Another amazing microbe is Saccharomyces boulardii, which you can find in Florastor. It kills bad microbes, restoring a healthy microbiome.
There are also Soil Based Organisms that could benefit us, but those are for healthy people. Since SBOs are not part of the human microbiome, they could potentially create more problems than solve, in people with immunity problems.
Other ways To Improve Your Microbiome
For people who don’t digest properly, a digestive enzyme might be a boost. However, it is not very clear what is the effect on your microbiome in the long term, so try to not rely on it. Sauerkraut, on the other hand, is full of enzymes, and we know is good for your gut.
A great way to boost your microbime health is to lower your stress levels. There is a feedback reaction between your microbiome and stress. In the article “Stress & the gut-brain axis: Regulation by the microbiome“, the authors show that certain microbes can increase your stress levels, but also a stressful environment could increase the populations of stress related microorganisms. In conclusion, try your best to reduce the stress in your life.
Get enough sleep. Sleep has many benefits for your body, including helping with digestion and weight loss. You microbes play a big part in this. Apparently, a disorganized and insufficient sleep, will impact your microbiome composition, leading to dysbiosis. Scientist don’t know why microbes are affected by our lack of sleep, but they do know that sleeping too little is bad for you.
Stay hydrated. Drink half plenty of water each day. A healthy microbiome needs water. Your gut health is also affected by the lack of water. Water helps your gut move things through your digestive system so you don’t get constipated. Anecdotical, it looks like a healthy microbiome causes you to be thirsty more often. I did not find any research to support this, though, so take it with a grain of salt. However, we do know that thirst is controlled by both our throat and our gut.
Practice mindfulness or meditation. Interesting research shows that a Mindful Awareness Program altered the participants’ microbiota. The study involved people aged 60 t0 85 years old. While the mechanism is not known, the results show that we can influence the composition of our microbiome by practicing meditation and mindfulness.
Avoid or completely remove artificial sweeteners. Non-caloric artificial sweeteners are widely used because they are considered safe. One of the problems with artificial sweeteners is that used on a regular basis they alter intestinal microbiota, leading to dysbiosis. Long term, this eventually leads to higher risk of metabolic disfunctions. Research suggests that artificial sweeteners induce glucose intolerance.
Avoid antibiotics. Antibiotics are amazing, they saved countless lives in the course of the history. However, they come with side effects. They literally wipe out all bacteria in our body, indiscriminately. Good or bad, antibiotics wipe them out. If you have a serious infection that just doesn’t go away on its own, you don’t have a choice. But consult with your doctor twice before taking the antibiotic prescription. Ask if there is no alternatives, or if it’s absolutely necessary to take antibiotics.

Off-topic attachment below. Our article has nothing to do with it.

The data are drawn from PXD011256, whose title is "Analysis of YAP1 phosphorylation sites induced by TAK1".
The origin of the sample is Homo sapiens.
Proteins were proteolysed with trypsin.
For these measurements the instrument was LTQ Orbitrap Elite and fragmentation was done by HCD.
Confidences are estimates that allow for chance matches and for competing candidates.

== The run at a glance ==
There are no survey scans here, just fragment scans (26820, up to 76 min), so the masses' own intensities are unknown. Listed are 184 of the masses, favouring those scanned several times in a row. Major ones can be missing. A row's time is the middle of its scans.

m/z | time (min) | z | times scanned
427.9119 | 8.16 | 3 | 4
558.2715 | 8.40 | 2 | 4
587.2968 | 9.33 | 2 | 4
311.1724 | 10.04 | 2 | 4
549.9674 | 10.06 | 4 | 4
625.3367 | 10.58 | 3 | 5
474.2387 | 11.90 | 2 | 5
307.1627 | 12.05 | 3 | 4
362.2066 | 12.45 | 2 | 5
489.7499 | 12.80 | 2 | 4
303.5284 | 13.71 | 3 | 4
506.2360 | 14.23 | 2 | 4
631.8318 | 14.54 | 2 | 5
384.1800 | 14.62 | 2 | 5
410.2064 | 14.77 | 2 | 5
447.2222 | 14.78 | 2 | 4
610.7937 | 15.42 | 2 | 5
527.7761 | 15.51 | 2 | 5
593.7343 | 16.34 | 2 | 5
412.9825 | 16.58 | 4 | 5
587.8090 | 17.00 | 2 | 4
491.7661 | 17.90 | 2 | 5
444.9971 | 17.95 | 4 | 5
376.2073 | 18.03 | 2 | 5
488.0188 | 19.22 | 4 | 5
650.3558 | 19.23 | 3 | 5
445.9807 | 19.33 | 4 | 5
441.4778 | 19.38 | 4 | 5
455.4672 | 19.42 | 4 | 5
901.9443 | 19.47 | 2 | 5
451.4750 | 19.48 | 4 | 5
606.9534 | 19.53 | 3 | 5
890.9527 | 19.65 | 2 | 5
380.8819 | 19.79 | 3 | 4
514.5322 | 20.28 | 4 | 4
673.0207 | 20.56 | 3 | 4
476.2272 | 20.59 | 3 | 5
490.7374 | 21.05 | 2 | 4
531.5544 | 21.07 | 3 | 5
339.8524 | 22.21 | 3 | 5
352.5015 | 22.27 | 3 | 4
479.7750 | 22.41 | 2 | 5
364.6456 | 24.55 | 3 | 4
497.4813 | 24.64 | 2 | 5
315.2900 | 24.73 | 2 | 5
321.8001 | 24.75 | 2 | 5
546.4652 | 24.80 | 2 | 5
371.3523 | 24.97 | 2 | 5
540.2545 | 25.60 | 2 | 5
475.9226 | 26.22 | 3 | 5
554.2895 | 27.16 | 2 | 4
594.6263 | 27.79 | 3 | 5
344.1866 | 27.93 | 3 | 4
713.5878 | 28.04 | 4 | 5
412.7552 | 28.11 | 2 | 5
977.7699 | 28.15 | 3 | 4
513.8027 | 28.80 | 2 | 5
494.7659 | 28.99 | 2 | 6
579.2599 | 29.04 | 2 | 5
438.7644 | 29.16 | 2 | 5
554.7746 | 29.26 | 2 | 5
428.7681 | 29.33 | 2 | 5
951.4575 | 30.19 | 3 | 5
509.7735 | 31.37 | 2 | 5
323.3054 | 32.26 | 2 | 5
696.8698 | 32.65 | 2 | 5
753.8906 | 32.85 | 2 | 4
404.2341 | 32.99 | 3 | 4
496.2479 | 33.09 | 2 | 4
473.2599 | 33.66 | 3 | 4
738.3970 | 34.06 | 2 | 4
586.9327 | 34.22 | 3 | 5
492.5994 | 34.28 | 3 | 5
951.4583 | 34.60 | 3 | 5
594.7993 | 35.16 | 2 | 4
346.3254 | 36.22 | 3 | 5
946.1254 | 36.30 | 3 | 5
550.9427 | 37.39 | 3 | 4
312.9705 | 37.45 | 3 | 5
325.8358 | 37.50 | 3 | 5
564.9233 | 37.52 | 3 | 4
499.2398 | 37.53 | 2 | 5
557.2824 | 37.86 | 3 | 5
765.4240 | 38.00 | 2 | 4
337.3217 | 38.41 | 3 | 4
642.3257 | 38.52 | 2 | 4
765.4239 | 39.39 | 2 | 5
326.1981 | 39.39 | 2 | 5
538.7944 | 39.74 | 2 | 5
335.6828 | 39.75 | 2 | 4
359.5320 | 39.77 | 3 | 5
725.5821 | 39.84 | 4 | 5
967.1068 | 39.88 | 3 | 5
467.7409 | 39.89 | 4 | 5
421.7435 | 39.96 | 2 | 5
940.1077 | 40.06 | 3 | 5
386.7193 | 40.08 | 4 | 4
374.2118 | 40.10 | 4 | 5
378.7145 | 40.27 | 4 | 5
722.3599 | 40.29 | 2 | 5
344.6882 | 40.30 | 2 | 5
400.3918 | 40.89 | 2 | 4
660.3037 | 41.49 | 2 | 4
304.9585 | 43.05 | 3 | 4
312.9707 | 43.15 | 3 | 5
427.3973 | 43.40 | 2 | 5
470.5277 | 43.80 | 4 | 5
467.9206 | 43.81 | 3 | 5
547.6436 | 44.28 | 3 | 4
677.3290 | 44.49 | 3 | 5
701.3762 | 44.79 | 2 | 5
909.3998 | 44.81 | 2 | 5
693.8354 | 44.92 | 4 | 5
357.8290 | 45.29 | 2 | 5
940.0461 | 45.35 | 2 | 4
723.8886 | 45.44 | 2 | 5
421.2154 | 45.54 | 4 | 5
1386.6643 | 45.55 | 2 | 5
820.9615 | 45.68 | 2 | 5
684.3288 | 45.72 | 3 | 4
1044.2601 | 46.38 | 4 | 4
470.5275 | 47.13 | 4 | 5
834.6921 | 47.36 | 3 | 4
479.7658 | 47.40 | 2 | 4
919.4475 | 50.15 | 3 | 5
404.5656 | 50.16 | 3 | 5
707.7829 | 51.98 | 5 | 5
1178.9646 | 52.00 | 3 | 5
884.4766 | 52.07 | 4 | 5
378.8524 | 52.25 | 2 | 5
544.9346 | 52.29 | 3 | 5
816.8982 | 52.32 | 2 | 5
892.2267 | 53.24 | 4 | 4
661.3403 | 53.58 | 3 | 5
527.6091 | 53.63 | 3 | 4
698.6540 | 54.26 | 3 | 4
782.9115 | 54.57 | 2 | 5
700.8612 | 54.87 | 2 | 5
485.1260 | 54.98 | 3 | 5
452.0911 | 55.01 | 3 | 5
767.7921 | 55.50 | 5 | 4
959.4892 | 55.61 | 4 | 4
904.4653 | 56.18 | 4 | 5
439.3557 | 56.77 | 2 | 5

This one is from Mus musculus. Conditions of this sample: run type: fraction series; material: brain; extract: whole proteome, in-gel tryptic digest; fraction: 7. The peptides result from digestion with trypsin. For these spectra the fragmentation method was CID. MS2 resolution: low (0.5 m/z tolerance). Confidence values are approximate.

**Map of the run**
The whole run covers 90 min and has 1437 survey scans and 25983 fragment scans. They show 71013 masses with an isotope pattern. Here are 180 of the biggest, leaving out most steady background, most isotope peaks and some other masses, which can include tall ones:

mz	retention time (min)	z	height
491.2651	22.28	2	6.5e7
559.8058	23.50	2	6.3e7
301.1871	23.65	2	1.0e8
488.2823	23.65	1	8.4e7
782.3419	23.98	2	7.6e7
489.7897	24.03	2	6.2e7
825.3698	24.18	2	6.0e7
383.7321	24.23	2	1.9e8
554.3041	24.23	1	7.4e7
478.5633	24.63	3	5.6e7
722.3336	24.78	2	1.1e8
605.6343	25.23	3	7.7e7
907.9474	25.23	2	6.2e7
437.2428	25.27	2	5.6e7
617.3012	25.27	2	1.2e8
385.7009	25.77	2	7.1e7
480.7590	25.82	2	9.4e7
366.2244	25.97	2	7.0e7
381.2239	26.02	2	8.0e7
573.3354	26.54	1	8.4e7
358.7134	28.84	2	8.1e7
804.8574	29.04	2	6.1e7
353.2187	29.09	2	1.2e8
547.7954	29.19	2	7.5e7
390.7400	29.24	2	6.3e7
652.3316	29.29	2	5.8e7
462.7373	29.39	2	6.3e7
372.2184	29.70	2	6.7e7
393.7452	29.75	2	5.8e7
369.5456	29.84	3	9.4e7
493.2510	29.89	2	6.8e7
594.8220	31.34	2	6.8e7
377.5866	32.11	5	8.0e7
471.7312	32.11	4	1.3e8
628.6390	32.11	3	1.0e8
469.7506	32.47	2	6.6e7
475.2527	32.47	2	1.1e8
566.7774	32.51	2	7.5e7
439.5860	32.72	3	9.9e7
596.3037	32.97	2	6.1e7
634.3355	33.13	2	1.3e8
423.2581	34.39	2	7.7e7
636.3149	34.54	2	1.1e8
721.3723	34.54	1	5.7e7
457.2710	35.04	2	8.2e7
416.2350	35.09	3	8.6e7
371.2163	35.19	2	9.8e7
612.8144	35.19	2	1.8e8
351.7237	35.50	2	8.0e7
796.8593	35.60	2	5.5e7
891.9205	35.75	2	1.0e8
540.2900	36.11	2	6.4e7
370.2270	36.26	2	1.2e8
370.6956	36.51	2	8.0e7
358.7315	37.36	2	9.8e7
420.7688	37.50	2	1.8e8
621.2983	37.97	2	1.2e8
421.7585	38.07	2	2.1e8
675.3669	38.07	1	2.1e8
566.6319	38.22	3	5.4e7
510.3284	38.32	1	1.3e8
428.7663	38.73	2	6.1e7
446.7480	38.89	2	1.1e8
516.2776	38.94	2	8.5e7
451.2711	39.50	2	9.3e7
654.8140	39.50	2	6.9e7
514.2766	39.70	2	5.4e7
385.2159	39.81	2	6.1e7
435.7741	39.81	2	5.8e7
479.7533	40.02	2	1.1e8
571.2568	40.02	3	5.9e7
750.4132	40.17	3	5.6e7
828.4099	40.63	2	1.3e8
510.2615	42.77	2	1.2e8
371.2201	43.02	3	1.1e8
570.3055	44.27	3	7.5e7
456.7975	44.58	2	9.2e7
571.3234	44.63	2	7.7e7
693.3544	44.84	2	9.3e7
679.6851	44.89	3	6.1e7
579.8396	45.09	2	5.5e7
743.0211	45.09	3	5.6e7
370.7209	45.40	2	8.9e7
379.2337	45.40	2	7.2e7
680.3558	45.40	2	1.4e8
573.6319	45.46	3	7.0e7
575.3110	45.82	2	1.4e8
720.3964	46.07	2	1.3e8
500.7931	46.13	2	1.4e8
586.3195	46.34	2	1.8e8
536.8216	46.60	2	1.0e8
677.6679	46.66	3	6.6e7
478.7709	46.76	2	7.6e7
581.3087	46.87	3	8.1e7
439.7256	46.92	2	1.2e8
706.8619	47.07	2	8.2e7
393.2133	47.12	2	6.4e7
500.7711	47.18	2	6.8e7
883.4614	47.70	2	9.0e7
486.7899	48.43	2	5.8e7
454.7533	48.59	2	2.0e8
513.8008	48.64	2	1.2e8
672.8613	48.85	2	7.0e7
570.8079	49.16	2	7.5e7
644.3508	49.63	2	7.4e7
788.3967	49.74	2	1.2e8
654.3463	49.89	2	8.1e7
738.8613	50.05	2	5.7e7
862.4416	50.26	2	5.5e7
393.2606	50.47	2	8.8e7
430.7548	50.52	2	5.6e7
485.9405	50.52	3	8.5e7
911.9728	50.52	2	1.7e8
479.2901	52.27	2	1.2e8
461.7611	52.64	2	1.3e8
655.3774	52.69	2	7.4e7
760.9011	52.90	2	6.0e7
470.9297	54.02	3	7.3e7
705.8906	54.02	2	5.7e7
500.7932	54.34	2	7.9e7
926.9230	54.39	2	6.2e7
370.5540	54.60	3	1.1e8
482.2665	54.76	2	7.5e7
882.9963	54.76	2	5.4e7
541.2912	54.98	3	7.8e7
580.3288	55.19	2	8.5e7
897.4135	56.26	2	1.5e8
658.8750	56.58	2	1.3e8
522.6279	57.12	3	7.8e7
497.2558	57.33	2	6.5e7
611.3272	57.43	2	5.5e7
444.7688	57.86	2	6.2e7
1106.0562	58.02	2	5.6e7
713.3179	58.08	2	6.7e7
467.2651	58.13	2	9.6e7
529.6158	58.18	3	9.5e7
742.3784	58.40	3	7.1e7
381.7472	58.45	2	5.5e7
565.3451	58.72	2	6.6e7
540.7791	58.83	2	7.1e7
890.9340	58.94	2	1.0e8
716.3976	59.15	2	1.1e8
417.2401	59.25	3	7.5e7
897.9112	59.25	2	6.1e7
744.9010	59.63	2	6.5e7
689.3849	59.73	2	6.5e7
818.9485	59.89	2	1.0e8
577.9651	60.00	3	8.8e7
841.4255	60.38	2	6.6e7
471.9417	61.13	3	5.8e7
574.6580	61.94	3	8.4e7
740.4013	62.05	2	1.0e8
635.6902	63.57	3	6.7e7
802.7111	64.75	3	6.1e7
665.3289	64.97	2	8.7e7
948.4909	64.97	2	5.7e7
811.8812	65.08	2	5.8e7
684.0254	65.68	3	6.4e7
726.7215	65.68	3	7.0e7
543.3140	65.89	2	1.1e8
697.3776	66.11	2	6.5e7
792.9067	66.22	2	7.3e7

Avoid Smoking. Smoking alters the intestinal flora, found a 2018 review on Smoking and the Intestinal Microbiome. We know this is a tough one, and it’s hard to quit. Smoking affects us in many more ways than we thought.
Choose your cleaning products wisely. Cleanliness is next to godliness. We all agree with that, but trying too hard might be in your disadvantage. A 2018 research on exposure to household disinfectants analyzed the gut flora of over 700 infants aged 3 to 4 months.
According to the study, the prevalence of Lachnospiraceae, gut microbes associated with type 2 diabetes and obesity, was twice as frequent in homes where cleaning products were regularly used. At age 3, these infants had a higher body mass index than children without exposure to such high levels of disinfectants.
Heal your gut. If your gut lining is not healthy, your microbiota doesn’t have a great environment. Ensure you get enough collagen in your diet, this will help you heal your gut lining. You can also take collagen peptides. Bone broth and salmon are great ways to get some collagen from your diet. Other supplements that can help with your gut lining are L-glutamine, Zinc, butyrate and Deglycyrrhizinated licorice.
Avoid NSAIDs. NSAIDs (Nonsteroidal Anti-Inflammatory Drugs) are in our life all the time. We take them for joint pain, head aches, or other minor pains. They are a miracle in our daily life, but when abused they can affect your gut lining and your microbiome health. Use them wisely.
A healthy gut contributes to overall health and immunity.
Making appropriate lifestyle and dietary changes, we can alter the diversity and number of microbes in the gut.
We can make positive changes by taking probiotics, following a fiber-rich vegetarian diet, and avoiding unnecessary antibiotics and disinfectants.
You can also make simple lifestyle changes such as getting enough sleep and exercising regularly.
Before making any drastic changes to your diet, though, you should consult your doctor. Some people, like those with irritable bowel syndrome or other medical conditions, may not benefit from probiotics and fiber-rich diets or vegetarian diets.